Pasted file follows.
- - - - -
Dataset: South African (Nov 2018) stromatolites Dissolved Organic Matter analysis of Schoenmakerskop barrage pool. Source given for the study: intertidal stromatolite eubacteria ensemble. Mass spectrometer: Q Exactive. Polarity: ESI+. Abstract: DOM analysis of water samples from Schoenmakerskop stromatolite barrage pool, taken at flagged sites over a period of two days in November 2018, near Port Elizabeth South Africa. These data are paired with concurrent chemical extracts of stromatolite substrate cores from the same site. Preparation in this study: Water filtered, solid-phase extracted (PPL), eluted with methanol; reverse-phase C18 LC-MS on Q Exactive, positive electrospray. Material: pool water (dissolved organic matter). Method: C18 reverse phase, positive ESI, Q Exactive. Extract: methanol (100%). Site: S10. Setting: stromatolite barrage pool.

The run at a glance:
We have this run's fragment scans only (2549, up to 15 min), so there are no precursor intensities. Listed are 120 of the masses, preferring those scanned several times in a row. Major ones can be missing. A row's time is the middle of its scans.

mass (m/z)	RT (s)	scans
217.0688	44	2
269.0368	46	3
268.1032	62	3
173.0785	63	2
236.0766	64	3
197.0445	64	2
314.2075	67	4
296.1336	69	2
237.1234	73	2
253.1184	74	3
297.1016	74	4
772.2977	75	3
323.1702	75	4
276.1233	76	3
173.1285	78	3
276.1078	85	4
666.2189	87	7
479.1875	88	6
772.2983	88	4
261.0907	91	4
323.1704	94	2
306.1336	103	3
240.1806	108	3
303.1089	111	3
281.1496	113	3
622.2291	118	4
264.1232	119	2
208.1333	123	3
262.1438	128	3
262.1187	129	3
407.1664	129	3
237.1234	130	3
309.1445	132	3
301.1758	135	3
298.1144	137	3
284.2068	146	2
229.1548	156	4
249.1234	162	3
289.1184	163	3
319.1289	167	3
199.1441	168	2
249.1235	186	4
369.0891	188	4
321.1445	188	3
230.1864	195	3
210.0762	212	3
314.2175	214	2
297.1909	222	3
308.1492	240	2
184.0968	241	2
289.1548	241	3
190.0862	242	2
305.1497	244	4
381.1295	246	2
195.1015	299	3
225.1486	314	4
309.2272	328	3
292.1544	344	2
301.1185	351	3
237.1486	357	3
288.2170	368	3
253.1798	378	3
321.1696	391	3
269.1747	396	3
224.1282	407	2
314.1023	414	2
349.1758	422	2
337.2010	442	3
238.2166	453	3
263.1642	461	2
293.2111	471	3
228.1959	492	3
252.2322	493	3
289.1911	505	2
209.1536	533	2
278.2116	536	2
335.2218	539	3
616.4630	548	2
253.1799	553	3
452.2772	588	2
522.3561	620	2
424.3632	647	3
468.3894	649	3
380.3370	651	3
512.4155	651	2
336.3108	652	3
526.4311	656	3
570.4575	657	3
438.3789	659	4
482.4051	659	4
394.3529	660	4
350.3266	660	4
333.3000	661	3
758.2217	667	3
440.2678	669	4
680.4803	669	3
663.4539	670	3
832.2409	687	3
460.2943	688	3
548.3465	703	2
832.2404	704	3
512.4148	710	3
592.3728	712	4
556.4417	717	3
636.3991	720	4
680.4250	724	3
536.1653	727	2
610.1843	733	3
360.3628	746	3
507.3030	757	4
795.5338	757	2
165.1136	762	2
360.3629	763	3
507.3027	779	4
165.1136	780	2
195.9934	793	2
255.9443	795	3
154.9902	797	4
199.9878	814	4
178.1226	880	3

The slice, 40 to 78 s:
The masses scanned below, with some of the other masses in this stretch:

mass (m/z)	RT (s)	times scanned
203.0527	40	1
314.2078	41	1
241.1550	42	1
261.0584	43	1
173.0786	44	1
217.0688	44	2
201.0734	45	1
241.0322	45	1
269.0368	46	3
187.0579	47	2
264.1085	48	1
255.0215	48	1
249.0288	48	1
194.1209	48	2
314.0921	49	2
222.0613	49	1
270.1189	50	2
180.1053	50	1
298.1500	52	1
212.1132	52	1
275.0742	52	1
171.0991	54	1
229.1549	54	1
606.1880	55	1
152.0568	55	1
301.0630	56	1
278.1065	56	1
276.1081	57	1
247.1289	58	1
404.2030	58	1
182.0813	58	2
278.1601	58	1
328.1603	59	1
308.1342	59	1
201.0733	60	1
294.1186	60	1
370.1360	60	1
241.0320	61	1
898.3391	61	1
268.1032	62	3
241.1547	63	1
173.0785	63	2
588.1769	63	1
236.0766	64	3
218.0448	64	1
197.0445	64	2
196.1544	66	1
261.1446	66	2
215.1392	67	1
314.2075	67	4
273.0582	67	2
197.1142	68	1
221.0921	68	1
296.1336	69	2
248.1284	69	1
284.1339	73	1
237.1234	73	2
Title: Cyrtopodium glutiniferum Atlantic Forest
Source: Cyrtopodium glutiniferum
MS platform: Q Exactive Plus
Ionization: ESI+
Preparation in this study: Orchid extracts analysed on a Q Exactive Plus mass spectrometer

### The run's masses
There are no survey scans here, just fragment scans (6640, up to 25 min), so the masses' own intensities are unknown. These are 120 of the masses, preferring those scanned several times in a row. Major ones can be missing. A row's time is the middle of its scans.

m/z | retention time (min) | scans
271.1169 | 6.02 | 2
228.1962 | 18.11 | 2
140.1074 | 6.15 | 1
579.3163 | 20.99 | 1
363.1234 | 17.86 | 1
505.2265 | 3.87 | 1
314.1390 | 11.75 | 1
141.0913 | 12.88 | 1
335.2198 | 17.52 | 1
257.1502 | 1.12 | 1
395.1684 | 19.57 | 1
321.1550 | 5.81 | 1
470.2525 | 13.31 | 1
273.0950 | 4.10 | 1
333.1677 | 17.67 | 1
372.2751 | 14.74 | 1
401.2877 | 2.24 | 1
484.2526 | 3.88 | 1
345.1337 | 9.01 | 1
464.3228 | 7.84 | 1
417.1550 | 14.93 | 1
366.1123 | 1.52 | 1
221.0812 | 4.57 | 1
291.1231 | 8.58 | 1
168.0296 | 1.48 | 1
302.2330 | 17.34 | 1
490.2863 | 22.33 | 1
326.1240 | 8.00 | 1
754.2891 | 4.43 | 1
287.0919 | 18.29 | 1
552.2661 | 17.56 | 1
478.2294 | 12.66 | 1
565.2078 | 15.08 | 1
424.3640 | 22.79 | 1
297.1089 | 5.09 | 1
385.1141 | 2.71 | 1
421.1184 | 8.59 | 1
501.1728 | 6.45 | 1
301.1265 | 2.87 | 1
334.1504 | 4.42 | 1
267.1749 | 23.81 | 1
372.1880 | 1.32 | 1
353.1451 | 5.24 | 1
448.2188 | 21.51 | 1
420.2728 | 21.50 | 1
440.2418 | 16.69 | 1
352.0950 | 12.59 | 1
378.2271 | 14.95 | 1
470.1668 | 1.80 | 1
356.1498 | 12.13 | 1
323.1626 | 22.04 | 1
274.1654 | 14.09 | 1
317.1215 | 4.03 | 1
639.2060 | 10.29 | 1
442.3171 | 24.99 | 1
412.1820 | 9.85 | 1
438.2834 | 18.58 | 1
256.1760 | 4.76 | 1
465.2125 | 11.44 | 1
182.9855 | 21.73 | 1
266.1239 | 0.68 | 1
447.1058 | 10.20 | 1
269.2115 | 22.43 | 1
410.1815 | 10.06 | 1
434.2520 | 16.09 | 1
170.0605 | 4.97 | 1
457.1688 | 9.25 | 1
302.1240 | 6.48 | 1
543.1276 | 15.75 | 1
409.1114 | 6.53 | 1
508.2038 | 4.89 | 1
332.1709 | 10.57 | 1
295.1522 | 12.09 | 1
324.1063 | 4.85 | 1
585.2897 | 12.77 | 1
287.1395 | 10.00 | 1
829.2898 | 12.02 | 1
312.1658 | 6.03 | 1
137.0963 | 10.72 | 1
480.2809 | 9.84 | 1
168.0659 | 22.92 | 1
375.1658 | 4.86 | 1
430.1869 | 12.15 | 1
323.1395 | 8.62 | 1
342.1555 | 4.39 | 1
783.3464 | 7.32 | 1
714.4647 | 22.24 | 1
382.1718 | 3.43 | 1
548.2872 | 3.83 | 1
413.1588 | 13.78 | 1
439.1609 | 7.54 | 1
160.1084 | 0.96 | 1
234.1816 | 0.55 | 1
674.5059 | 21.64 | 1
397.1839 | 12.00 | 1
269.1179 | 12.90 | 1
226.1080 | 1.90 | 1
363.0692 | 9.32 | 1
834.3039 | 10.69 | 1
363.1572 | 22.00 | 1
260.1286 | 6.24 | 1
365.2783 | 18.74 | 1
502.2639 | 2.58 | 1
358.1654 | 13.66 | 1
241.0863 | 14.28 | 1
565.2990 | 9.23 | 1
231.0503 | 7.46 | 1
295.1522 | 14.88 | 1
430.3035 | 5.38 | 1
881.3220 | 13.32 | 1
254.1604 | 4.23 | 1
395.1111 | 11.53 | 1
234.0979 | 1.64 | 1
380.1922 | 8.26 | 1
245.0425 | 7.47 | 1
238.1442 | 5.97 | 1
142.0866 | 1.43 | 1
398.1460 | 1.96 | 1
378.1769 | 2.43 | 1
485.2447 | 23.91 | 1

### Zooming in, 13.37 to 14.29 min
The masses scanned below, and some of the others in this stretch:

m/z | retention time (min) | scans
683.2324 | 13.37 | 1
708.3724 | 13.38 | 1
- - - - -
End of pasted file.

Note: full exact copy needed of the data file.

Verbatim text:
Dataset: South African (Nov 2018) stromatolites Dissolved Organic Matter analysis of Schoenmakerskop barrage pool. Source given for the study: intertidal stromatolite eubacteria ensemble. Mass spectrometer: Q Exactive. Polarity: ESI+. Abstract: DOM analysis of water samples from Schoenmakerskop stromatolite barrage pool, taken at flagged sites over a period of two days in November 2018, near Port Elizabeth South Africa. These data are paired with concurrent chemical extracts of stromatolite substrate cores from the same site. Preparation in this study: Water filtered, solid-phase extracted (PPL), eluted with methanol; reverse-phase C18 LC-MS on Q Exactive, positive electrospray. Material: pool water (dissolved organic matter). Method: C18 reverse phase, positive ESI, Q Exactive. Extract: methanol (100%). Site: S10. Setting: stromatolite barrage pool.

The run at a glance:
We have this run's fragment scans only (2549, up to 15 min), so there are no precursor intensities. Listed are 120 of the masses, preferring those scanned several times in a row. Major ones can be missing. A row's time is the middle of its scans.

mass (m/z)	RT (s)	scans
217.0688	44	2
269.0368	46	3
268.1032	62	3
173.0785	63	2
236.0766	64	3
197.0445	64	2
314.2075	67	4
296.1336	69	2
237.1234	73	2
253.1184	74	3
297.1016	74	4
772.2977	75	3
323.1702	75	4
276.1233	76	3
173.1285	78	3
276.1078	85	4
666.2189	87	7
479.1875	88	6
772.2983	88	4
261.0907	91	4
323.1704	94	2
306.1336	103	3
240.1806	108	3
303.1089	111	3
281.1496	113	3
622.2291	118	4
264.1232	119	2
208.1333	123	3
262.1438	128	3
262.1187	129	3
407.1664	129	3
237.1234	130	3
309.1445	132	3
301.1758	135	3
298.1144	137	3
284.2068	146	2
229.1548	156	4
249.1234	162	3
289.1184	163	3
319.1289	167	3
199.1441	168	2
249.1235	186	4
369.0891	188	4
321.1445	188	3
230.1864	195	3
210.0762	212	3
314.2175	214	2
297.1909	222	3
308.1492	240	2
184.0968	241	2
289.1548	241	3
190.0862	242	2
305.1497	244	4
381.1295	246	2
195.1015	299	3
225.1486	314	4
309.2272	328	3
292.1544	344	2
301.1185	351	3
237.1486	357	3
288.2170	368	3
253.1798	378	3
321.1696	391	3
269.1747	396	3
224.1282	407	2
314.1023	414	2
349.1758	422	2
337.2010	442	3
238.2166	453	3
263.1642	461	2
293.2111	471	3
228.1959	492	3
252.2322	493	3
289.1911	505	2
209.1536	533	2
278.2116	536	2
335.2218	539	3
616.4630	548	2
253.1799	553	3
452.2772	588	2
522.3561	620	2
424.3632	647	3
468.3894	649	3
380.3370	651	3
512.4155	651	2
336.3108	652	3
526.4311	656	3
570.4575	657	3
438.3789	659	4
482.4051	659	4
394.3529	660	4
350.3266	660	4
333.3000	661	3
758.2217	667	3
440.2678	669	4
680.4803	669	3
663.4539	670	3
832.2409	687	3
460.2943	688	3
548.3465	703	2
832.2404	704	3
512.4148	710	3
592.3728	712	4
556.4417	717	3
636.3991	720	4
680.4250	724	3
536.1653	727	2
610.1843	733	3
360.3628	746	3
507.3030	757	4
795.5338	757	2
165.1136	762	2
360.3629	763	3
507.3027	779	4
165.1136	780	2
195.9934	793	2
255.9443	795	3
154.9902	797	4
199.9878	814	4
178.1226	880	3

The slice, 40 to 78 s:
The masses scanned below, with some of the other masses in this stretch:

mass (m/z)	RT (s)	times scanned
203.0527	40	1
314.2078	41	1
241.1550	42	1
261.0584	43	1
173.0786	44	1
217.0688	44	2
201.0734	45	1
241.0322	45	1
269.0368	46	3
187.0579	47	2
264.1085	48	1
255.0215	48	1
249.0288	48	1
194.1209	48	2
314.0921	49	2
222.0613	49	1
270.1189	50	2
180.1053	50	1
298.1500	52	1
212.1132	52	1
275.0742	52	1
171.0991	54	1
229.1549	54	1
606.1880	55	1
152.0568	55	1
301.0630	56	1
278.1065	56	1
276.1081	57	1
247.1289	58	1
404.2030	58	1
182.0813	58	2
278.1601	58	1
328.1603	59	1
308.1342	59	1
201.0733	60	1
294.1186	60	1
370.1360	60	1
241.0320	61	1
898.3391	61	1
268.1032	62	3
241.1547	63	1
173.0785	63	2
588.1769	63	1
236.0766	64	3
218.0448	64	1
197.0445	64	2
196.1544	66	1
261.1446	66	2
215.1392	67	1
314.2075	67	4
273.0582	67	2
197.1142	68	1
221.0921	68	1
296.1336	69	2
248.1284	69	1
284.1339	73	1
237.1234	73	2
Title: Cyrtopodium glutiniferum Atlantic Forest
Source: Cyrtopodium glutiniferum
MS platform: Q Exactive Plus
Ionization: ESI+
Preparation in this study: Orchid extracts analysed on a Q Exactive Plus mass spectrometer

### The run's masses
There are no survey scans here, just fragment scans (6640, up to 25 min), so the masses' own intensities are unknown. These are 120 of the masses, preferring those scanned several times in a row. Major ones can be missing. A row's time is the middle of its scans.

m/z | retention time (min) | scans
271.1169 | 6.02 | 2
228.1962 | 18.11 | 2
140.1074 | 6.15 | 1
579.3163 | 20.99 | 1
363.1234 | 17.86 | 1
505.2265 | 3.87 | 1
314.1390 | 11.75 | 1
141.0913 | 12.88 | 1
335.2198 | 17.52 | 1
257.1502 | 1.12 | 1
395.1684 | 19.57 | 1
321.1550 | 5.81 | 1
470.2525 | 13.31 | 1
273.0950 | 4.10 | 1
333.1677 | 17.67 | 1
372.2751 | 14.74 | 1
401.2877 | 2.24 | 1
484.2526 | 3.88 | 1
345.1337 | 9.01 | 1
464.3228 | 7.84 | 1
417.1550 | 14.93 | 1
366.1123 | 1.52 | 1
221.0812 | 4.57 | 1
291.1231 | 8.58 | 1
168.0296 | 1.48 | 1
302.2330 | 17.34 | 1
490.2863 | 22.33 | 1
326.1240 | 8.00 | 1
754.2891 | 4.43 | 1
287.0919 | 18.29 | 1
552.2661 | 17.56 | 1
478.2294 | 12.66 | 1
565.2078 | 15.08 | 1
424.3640 | 22.79 | 1
297.1089 | 5.09 | 1
385.1141 | 2.71 | 1
421.1184 | 8.59 | 1
501.1728 | 6.45 | 1
301.1265 | 2.87 | 1
334.1504 | 4.42 | 1
267.1749 | 23.81 | 1
372.1880 | 1.32 | 1
353.1451 | 5.24 | 1
448.2188 | 21.51 | 1
420.2728 | 21.50 | 1
440.2418 | 16.69 | 1
352.0950 | 12.59 | 1
378.2271 | 14.95 | 1
470.1668 | 1.80 | 1
356.1498 | 12.13 | 1
323.1626 | 22.04 | 1
274.1654 | 14.09 | 1
317.1215 | 4.03 | 1
639.2060 | 10.29 | 1
442.3171 | 24.99 | 1
412.1820 | 9.85 | 1
438.2834 | 18.58 | 1
256.1760 | 4.76 | 1
465.2125 | 11.44 | 1
182.9855 | 21.73 | 1
266.1239 | 0.68 | 1
447.1058 | 10.20 | 1
269.2115 | 22.43 | 1
410.1815 | 10.06 | 1
434.2520 | 16.09 | 1
170.0605 | 4.97 | 1
457.1688 | 9.25 | 1
302.1240 | 6.48 | 1
543.1276 | 15.75 | 1
409.1114 | 6.53 | 1
508.2038 | 4.89 | 1
332.1709 | 10.57 | 1
295.1522 | 12.09 | 1
324.1063 | 4.85 | 1
585.2897 | 12.77 | 1
287.1395 | 10.00 | 1
829.2898 | 12.02 | 1
312.1658 | 6.03 | 1
137.0963 | 10.72 | 1
480.2809 | 9.84 | 1
168.0659 | 22.92 | 1
375.1658 | 4.86 | 1
430.1869 | 12.15 | 1
323.1395 | 8.62 | 1
342.1555 | 4.39 | 1
783.3464 | 7.32 | 1
714.4647 | 22.24 | 1
382.1718 | 3.43 | 1
548.2872 | 3.83 | 1
413.1588 | 13.78 | 1
439.1609 | 7.54 | 1
160.1084 | 0.96 | 1
234.1816 | 0.55 | 1
674.5059 | 21.64 | 1
397.1839 | 12.00 | 1
269.1179 | 12.90 | 1
226.1080 | 1.90 | 1
363.0692 | 9.32 | 1
834.3039 | 10.69 | 1
363.1572 | 22.00 | 1
260.1286 | 6.24 | 1
365.2783 | 18.74 | 1
502.2639 | 2.58 | 1
358.1654 | 13.66 | 1
241.0863 | 14.28 | 1
565.2990 | 9.23 | 1
231.0503 | 7.46 | 1
295.1522 | 14.88 | 1
430.3035 | 5.38 | 1
881.3220 | 13.32 | 1
254.1604 | 4.23 | 1
395.1111 | 11.53 | 1
234.0979 | 1.64 | 1
380.1922 | 8.26 | 1
245.0425 | 7.47 | 1
238.1442 | 5.97 | 1
142.0866 | 1.43 | 1
398.1460 | 1.96 | 1
378.1769 | 2.43 | 1
485.2447 | 23.91 | 1

### Zooming in, 13.37 to 14.29 min
The masses scanned below, and some of the others in this stretch:

m/z | retention time (min) | scans
683.2324 | 13.37 | 1
708.3724 | 13.38 | 1